Torino: discovering Liberty
A new artistic movement concerned architecture and applied art between the late 19th and early 20th centuries. It is called Art Nouveau in France, Jugendstil in Germany, Secession in Austria and Modern Style in Great Britain. In Italy it is more simply called “Liberty” and it spread with the 1902 Torino Exposition. This new style involved architecture, painting, sculpture and any item used in daily life invaded cities. Floral motifs, delicate veining, plant-like ambiance, tendrils and mouldings all became distinctive traits of the bourgeoisie leading the modernization of the city. Eccentric, sinuous and elegant, Liberty was established thanks to the work of architect Pietro Fenoglio who “redesigned” an entire portion of the city, the so-called “via di Francia” (the French road”) that connects piazza Statuto to Rivoli. Here, aside from Villino Raby (corso Francia 8), Fenoglio designed many buildings by combining the linear features of their stucco frames with decorative elegance, finding a way to make new techniques of industrial building – iron and glass-brick – coexist with daring structural shapes. The “La Fleur” building is an example (located at the corner of via Principi d’Acaja and corso Francia). The architect designed it for himself and it features a cantilever roof in the shape of a floral corolla emphasized by a stucco motif. The building, with a taller corner tower and various balconies, features windows with stained-glass windows and wrought iron with floral motifs. Façade decorations are painted in light colours, typical of the Liberty movement: green, pink and powder blue. Casa Tasca (via Baumont 3) is a frenzy of bow windows, designed by Giovan Battista Benazzo in 1903. Three small houses with gardens are worth mentioning: located on via Piffetti and designed by Giovanni Gribodo. They are famous for their wrought iron, decorations in the shape of peacock tails, floral decorations and the characteristic sphinxes.
Other examples of Liberty style are Palazzo Maffei in corso Montevecchio 50 and several buildings along the corso Galileo Ferraris and corso Re Umberto that are characterised by their wrought iron, stain-glass windows and floral motifs. Villa Javelli is another noteworthy example, located on via Petrarca 44, designed by Raimondo D’Aronco, who also designed the pavilions for the Modern Decorative Art Exposition at Valentino in 1902. But the masterpiece of Torino’s Liberty style is Villa Scott on corso Giovanni Lanza 57, designed by Pietro Fenoglio; a frenzy of loggias, towers, bow windows and windows with abstract or naturalistic decorations that Dario Argento chose to shoot on location for his “The Deep Red Hatchet Murders”.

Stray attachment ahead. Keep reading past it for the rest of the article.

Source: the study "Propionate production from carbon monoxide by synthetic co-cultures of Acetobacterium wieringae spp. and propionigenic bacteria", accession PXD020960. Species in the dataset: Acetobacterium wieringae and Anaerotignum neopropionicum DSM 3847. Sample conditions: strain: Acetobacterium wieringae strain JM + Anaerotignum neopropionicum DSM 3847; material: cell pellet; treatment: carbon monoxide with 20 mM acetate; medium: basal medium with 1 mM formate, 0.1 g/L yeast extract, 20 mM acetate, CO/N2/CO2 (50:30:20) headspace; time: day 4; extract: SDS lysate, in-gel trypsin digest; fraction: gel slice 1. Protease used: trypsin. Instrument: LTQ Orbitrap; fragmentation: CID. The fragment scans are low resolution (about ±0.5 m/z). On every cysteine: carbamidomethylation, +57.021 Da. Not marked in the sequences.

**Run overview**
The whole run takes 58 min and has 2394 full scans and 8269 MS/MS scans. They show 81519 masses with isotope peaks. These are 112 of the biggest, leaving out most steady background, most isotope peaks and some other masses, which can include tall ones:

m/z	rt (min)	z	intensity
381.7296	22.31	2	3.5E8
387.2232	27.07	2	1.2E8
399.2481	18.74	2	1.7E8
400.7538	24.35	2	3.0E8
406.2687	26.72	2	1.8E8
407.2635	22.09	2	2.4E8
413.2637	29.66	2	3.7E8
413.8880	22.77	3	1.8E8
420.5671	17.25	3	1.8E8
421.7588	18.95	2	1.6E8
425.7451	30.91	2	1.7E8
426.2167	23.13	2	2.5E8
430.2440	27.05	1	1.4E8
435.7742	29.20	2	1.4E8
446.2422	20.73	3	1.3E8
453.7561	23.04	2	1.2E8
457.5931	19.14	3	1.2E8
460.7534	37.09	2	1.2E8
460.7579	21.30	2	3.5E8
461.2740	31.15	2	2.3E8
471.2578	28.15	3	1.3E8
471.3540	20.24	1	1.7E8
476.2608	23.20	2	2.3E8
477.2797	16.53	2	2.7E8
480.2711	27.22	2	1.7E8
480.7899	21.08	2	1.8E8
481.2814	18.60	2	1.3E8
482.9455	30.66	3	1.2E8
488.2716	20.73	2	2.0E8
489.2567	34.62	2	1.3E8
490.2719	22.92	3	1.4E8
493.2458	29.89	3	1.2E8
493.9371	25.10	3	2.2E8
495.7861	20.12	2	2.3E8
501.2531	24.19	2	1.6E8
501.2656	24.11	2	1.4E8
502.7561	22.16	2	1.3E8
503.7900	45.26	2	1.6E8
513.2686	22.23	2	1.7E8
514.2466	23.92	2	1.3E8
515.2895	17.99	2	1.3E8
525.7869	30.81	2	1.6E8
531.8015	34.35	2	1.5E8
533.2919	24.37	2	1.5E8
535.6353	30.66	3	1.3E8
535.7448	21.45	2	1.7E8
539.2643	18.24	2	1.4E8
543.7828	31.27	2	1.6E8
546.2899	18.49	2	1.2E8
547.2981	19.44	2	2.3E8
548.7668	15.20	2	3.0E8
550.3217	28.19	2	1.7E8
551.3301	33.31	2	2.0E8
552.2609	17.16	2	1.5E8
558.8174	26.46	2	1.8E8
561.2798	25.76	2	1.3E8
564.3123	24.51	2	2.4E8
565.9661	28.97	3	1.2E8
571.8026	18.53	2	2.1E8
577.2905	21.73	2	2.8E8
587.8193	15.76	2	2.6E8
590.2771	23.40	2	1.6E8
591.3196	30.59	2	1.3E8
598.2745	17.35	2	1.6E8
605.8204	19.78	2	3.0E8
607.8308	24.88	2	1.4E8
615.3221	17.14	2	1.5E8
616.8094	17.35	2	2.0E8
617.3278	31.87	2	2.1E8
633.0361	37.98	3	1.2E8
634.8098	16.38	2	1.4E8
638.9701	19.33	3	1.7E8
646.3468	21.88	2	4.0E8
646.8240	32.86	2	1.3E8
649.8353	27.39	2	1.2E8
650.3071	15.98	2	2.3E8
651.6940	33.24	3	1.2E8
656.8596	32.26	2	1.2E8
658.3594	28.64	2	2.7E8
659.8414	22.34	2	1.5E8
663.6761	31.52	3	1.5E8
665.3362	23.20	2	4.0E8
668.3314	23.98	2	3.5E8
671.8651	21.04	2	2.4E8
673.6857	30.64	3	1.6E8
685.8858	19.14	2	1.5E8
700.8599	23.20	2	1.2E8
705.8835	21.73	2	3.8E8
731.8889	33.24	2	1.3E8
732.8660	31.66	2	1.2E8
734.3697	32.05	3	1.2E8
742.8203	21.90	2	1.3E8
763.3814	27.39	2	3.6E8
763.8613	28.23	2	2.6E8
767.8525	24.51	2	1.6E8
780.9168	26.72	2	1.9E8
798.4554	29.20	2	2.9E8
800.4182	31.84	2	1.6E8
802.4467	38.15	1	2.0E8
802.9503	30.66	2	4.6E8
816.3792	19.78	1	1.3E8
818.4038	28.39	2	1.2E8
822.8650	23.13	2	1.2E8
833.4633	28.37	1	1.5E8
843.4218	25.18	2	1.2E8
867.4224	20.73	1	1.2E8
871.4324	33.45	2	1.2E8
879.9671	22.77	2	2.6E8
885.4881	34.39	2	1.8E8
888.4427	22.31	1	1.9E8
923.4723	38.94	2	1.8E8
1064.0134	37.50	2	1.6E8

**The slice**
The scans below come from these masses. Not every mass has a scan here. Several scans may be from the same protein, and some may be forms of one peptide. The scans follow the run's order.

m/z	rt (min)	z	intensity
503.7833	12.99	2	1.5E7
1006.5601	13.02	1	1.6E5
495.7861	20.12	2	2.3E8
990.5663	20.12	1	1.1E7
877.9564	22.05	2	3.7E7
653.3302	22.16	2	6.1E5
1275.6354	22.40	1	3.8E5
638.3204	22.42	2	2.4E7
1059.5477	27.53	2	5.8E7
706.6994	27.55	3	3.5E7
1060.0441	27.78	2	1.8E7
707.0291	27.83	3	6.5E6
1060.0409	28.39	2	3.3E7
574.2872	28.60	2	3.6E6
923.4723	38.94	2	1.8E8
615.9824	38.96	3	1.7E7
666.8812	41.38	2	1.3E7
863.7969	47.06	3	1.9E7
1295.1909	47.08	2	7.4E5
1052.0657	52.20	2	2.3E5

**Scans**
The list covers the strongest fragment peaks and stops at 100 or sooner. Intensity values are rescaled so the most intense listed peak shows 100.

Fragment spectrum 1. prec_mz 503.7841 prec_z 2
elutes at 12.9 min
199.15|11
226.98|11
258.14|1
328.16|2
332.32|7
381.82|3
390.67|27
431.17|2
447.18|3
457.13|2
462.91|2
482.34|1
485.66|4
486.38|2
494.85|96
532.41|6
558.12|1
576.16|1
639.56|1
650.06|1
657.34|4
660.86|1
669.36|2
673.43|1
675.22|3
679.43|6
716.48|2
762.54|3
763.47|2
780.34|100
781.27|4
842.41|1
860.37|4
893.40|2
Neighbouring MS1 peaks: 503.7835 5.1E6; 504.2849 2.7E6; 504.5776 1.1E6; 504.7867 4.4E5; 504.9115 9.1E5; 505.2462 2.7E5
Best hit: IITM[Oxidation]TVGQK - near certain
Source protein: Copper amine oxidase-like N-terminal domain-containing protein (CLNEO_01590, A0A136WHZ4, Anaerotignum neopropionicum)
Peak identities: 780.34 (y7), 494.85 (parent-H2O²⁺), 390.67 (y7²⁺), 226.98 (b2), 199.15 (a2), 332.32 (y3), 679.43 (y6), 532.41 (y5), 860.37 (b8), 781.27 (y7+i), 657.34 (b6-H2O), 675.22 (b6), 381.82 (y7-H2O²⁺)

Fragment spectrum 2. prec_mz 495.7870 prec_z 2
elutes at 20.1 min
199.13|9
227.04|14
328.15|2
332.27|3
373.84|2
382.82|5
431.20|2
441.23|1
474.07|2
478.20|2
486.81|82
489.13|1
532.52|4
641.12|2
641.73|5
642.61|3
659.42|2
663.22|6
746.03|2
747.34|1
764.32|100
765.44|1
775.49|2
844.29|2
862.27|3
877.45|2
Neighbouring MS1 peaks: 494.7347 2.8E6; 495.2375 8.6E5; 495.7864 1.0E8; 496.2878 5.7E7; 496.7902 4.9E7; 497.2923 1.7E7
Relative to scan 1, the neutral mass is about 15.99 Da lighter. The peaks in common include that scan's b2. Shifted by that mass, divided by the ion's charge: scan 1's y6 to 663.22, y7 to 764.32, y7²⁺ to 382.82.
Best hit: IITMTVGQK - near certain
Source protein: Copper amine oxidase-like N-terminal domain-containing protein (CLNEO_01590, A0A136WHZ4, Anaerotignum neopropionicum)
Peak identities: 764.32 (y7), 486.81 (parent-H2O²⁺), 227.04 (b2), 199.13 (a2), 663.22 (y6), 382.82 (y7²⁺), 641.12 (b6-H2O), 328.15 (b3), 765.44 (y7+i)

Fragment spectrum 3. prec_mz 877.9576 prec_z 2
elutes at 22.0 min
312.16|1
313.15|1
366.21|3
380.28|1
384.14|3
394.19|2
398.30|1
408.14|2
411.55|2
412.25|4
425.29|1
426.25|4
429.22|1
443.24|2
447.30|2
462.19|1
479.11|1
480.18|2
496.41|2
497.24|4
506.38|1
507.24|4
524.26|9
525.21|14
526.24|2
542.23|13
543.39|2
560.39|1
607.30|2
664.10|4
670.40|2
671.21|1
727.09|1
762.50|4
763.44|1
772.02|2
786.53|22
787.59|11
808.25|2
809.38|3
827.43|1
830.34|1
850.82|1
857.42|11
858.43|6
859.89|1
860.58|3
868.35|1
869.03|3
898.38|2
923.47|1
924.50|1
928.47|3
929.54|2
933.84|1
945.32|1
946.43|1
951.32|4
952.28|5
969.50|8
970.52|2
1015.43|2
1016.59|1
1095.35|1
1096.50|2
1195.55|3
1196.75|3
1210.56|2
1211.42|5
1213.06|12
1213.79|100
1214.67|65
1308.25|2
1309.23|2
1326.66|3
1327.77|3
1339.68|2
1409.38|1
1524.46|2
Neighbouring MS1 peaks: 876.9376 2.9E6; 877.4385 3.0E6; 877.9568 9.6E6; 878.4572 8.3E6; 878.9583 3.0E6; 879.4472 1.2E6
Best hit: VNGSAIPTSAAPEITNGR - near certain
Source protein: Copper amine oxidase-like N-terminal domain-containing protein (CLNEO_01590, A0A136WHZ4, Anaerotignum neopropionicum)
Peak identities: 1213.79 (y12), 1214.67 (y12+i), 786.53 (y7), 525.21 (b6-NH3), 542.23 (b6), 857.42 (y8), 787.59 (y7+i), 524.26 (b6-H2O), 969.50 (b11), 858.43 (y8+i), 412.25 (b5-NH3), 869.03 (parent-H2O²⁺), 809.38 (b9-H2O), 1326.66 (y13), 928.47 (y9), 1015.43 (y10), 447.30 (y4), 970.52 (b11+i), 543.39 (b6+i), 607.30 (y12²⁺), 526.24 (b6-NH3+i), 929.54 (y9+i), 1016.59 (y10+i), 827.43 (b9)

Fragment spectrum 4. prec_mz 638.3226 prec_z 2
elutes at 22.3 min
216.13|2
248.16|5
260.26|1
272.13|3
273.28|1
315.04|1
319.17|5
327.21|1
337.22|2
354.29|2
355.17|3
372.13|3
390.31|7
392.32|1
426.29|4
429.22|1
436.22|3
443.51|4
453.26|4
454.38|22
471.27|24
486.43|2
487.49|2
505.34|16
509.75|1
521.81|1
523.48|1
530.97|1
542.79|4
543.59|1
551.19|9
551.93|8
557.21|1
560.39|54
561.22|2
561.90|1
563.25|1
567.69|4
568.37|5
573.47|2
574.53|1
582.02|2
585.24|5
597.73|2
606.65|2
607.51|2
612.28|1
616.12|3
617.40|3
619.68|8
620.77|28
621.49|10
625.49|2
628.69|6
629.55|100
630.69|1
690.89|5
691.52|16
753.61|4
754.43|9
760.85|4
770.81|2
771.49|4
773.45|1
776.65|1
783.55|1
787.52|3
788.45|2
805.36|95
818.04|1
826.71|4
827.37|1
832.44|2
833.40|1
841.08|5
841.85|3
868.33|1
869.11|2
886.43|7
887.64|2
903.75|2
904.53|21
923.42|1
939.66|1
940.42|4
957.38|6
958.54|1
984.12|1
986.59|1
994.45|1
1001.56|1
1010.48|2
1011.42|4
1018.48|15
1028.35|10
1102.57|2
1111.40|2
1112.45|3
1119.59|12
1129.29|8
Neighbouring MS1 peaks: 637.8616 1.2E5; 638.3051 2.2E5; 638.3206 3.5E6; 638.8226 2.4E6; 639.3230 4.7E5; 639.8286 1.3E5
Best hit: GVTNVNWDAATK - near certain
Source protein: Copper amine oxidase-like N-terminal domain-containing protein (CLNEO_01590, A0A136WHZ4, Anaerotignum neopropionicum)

Lastly, the first Fiat factory on corso Dante 10 at the corner of via Marochetti 1 cannot be forgotten: the FIAT acronym is framed by floral motifs that are also seen on the window frames and along the window gratings.
Another extraordinary example of Liberty taste is the Caffé Mulassano in piazza Castello 9. Designed by Antonio Vandone, it features a sunken panel ceiling (coffer) in wood and leather, walls covered in mirrors and panelling, a counter with an onyx surface and decorations in bronze created by the finest artisans of the day. Right next door stands another one of Torino’s historic cafès: Baratti & Milano in piazza Castello 29,overlooking the arcades with an imposing marble frame embellished with bas-reliefs in bronze. The interior has a wealth of decoration: inlaid marble, rose ceilings, golden stucco as well as elaborate frames and doorframes. The exterior that opens onto the Galleria Subalpino is significant, recalling Parisian “passages”. This and the Galleria San Federico are architectural jewels of that extraordinary era.
Date of last update: 10/02/2012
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